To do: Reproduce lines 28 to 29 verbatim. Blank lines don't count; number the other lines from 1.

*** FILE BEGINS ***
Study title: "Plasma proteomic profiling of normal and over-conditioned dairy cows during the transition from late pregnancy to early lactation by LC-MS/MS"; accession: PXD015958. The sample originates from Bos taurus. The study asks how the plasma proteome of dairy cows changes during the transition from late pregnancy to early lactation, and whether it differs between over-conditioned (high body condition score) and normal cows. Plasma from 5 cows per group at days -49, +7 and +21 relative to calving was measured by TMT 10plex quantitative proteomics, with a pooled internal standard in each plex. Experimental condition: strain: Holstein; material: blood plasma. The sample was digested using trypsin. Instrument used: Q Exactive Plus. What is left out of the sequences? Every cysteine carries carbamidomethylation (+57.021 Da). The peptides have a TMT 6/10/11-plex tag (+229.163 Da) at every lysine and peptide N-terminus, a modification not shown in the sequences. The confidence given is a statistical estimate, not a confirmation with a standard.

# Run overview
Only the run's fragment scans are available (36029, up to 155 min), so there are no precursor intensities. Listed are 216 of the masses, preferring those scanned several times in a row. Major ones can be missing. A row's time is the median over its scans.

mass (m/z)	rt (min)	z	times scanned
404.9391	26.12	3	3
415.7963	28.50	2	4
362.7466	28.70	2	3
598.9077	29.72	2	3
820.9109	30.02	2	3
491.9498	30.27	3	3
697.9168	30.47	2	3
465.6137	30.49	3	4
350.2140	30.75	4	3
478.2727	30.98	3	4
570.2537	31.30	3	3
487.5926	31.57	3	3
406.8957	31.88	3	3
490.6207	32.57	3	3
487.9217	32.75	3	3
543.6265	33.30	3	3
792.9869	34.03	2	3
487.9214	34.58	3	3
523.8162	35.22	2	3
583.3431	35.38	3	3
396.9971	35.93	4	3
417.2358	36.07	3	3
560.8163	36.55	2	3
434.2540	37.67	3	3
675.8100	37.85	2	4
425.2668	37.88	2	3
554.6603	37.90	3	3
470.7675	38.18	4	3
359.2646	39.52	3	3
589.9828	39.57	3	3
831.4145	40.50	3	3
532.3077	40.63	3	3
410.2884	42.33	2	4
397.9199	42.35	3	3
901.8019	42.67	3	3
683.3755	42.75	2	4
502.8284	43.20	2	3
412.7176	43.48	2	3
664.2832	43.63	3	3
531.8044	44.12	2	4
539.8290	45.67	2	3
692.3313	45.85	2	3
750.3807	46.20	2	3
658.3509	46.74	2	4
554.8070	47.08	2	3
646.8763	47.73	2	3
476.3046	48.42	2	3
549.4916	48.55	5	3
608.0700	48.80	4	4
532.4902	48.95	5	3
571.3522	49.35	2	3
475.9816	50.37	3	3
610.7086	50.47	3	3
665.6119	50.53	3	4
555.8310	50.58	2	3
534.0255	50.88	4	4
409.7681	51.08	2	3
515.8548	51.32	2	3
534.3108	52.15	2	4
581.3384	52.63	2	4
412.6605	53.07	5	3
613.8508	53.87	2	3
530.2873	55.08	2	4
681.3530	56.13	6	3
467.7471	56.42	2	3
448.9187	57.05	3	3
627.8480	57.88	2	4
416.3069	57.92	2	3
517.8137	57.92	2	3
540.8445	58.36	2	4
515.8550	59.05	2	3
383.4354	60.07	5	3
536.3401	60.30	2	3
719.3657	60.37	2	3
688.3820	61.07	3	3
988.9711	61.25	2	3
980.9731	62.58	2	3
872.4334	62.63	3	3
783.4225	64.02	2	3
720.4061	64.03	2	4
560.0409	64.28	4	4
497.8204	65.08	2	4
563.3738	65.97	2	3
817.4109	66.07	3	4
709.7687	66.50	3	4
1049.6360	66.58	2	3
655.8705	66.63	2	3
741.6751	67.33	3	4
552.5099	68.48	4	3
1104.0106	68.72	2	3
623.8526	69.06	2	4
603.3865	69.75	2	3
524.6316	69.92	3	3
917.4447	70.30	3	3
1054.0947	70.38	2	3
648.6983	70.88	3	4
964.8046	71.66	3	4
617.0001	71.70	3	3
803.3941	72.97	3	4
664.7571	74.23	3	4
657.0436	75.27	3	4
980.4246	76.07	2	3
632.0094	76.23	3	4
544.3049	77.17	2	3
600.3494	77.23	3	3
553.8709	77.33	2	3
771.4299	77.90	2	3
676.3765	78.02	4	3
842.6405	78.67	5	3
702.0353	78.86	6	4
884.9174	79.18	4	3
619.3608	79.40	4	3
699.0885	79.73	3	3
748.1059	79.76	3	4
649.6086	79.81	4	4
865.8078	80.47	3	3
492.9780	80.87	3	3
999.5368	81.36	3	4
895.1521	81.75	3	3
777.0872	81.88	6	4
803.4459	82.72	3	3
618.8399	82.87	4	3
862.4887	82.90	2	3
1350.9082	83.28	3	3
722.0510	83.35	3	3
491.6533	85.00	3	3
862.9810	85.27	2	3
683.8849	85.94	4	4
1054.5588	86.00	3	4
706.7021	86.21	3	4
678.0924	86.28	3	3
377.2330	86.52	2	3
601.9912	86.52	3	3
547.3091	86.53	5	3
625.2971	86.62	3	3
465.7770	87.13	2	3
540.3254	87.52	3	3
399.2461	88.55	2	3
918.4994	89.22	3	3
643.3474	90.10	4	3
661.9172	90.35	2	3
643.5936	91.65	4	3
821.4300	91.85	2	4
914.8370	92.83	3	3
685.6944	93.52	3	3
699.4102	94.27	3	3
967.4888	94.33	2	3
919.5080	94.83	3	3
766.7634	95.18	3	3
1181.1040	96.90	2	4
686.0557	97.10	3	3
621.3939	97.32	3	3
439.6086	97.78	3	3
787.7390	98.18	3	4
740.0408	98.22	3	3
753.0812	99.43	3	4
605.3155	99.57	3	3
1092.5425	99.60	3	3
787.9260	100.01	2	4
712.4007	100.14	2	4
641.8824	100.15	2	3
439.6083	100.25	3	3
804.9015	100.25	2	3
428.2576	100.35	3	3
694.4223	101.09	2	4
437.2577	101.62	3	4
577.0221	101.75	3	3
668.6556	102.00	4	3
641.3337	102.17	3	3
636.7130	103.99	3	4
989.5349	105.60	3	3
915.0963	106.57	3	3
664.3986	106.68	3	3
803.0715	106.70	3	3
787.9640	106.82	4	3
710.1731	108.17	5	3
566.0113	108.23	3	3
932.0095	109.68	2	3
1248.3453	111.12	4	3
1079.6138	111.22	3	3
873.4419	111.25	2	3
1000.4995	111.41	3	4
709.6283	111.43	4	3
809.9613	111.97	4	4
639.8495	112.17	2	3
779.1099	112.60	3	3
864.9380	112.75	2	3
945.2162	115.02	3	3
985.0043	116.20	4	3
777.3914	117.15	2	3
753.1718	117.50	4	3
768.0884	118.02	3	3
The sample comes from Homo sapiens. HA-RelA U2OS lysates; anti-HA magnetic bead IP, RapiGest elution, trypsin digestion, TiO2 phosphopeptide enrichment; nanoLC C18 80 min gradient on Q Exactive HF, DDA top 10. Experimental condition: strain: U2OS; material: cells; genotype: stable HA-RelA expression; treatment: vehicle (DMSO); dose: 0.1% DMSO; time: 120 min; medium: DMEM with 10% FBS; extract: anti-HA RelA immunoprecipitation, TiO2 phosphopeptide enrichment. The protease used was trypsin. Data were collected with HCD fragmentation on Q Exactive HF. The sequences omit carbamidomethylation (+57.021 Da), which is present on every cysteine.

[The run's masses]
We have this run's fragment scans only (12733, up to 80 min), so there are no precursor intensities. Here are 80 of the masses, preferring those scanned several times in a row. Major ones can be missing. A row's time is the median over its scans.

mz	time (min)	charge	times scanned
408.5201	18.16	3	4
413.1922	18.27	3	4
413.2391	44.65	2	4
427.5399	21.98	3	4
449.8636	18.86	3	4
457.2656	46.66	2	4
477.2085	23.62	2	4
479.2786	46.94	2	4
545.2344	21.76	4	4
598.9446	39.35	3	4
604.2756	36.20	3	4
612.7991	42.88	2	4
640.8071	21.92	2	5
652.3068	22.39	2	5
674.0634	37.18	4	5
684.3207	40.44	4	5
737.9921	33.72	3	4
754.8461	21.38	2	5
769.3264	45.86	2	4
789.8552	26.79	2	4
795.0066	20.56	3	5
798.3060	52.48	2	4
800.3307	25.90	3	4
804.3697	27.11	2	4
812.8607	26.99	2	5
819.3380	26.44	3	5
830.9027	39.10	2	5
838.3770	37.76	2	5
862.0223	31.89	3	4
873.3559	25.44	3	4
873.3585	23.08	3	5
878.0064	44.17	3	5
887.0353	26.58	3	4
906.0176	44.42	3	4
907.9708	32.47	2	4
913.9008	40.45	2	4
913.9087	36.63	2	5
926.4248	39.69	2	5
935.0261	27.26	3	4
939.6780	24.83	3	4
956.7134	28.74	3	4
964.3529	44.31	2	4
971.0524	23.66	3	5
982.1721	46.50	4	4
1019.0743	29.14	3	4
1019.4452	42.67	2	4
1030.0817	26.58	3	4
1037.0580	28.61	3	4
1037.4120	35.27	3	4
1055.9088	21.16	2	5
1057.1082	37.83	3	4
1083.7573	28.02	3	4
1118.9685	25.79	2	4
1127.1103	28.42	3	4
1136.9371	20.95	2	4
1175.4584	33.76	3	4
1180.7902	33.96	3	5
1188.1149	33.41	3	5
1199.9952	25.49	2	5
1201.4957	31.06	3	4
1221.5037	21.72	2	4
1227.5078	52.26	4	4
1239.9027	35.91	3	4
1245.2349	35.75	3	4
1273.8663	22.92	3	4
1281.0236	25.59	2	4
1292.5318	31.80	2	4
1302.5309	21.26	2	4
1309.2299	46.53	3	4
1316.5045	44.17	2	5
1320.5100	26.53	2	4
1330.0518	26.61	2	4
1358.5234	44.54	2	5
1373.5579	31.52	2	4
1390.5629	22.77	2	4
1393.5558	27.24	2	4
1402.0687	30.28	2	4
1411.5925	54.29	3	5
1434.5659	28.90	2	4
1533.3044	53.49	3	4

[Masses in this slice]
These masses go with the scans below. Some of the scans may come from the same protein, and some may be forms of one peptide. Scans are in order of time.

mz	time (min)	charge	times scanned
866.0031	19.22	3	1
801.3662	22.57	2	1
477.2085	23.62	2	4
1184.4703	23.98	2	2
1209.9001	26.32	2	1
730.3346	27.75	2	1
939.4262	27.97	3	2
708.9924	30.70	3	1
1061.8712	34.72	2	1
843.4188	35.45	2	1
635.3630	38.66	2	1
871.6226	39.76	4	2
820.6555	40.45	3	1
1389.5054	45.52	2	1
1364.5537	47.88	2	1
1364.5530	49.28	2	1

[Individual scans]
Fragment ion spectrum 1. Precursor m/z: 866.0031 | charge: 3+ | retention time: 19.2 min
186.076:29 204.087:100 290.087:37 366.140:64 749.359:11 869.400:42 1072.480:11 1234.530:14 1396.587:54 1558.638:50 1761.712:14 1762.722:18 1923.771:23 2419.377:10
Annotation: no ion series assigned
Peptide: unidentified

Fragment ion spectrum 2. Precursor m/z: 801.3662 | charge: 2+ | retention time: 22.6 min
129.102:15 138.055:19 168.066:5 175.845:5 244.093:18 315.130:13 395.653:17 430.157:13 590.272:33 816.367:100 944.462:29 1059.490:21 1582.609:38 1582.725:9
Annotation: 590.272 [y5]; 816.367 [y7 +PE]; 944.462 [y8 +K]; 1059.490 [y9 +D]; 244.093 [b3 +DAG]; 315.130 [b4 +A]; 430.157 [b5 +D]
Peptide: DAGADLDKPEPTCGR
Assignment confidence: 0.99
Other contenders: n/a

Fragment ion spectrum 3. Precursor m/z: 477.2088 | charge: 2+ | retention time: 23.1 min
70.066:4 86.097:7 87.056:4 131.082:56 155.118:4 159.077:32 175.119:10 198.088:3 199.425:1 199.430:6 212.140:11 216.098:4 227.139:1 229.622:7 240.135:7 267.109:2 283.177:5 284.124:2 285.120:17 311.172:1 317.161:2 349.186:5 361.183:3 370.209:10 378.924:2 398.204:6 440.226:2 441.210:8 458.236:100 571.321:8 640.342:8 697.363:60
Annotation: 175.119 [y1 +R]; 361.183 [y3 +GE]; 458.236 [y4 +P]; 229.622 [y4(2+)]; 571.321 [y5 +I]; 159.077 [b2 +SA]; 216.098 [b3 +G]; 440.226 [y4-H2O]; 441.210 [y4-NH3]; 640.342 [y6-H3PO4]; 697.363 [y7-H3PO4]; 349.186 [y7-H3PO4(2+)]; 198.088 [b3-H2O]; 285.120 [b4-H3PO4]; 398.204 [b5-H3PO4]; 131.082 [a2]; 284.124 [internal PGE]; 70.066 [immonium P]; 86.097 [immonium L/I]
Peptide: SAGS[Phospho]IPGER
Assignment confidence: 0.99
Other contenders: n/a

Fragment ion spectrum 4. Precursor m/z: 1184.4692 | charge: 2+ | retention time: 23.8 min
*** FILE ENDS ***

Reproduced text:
434.2540	37.67	3	3
675.8100	37.85	2	4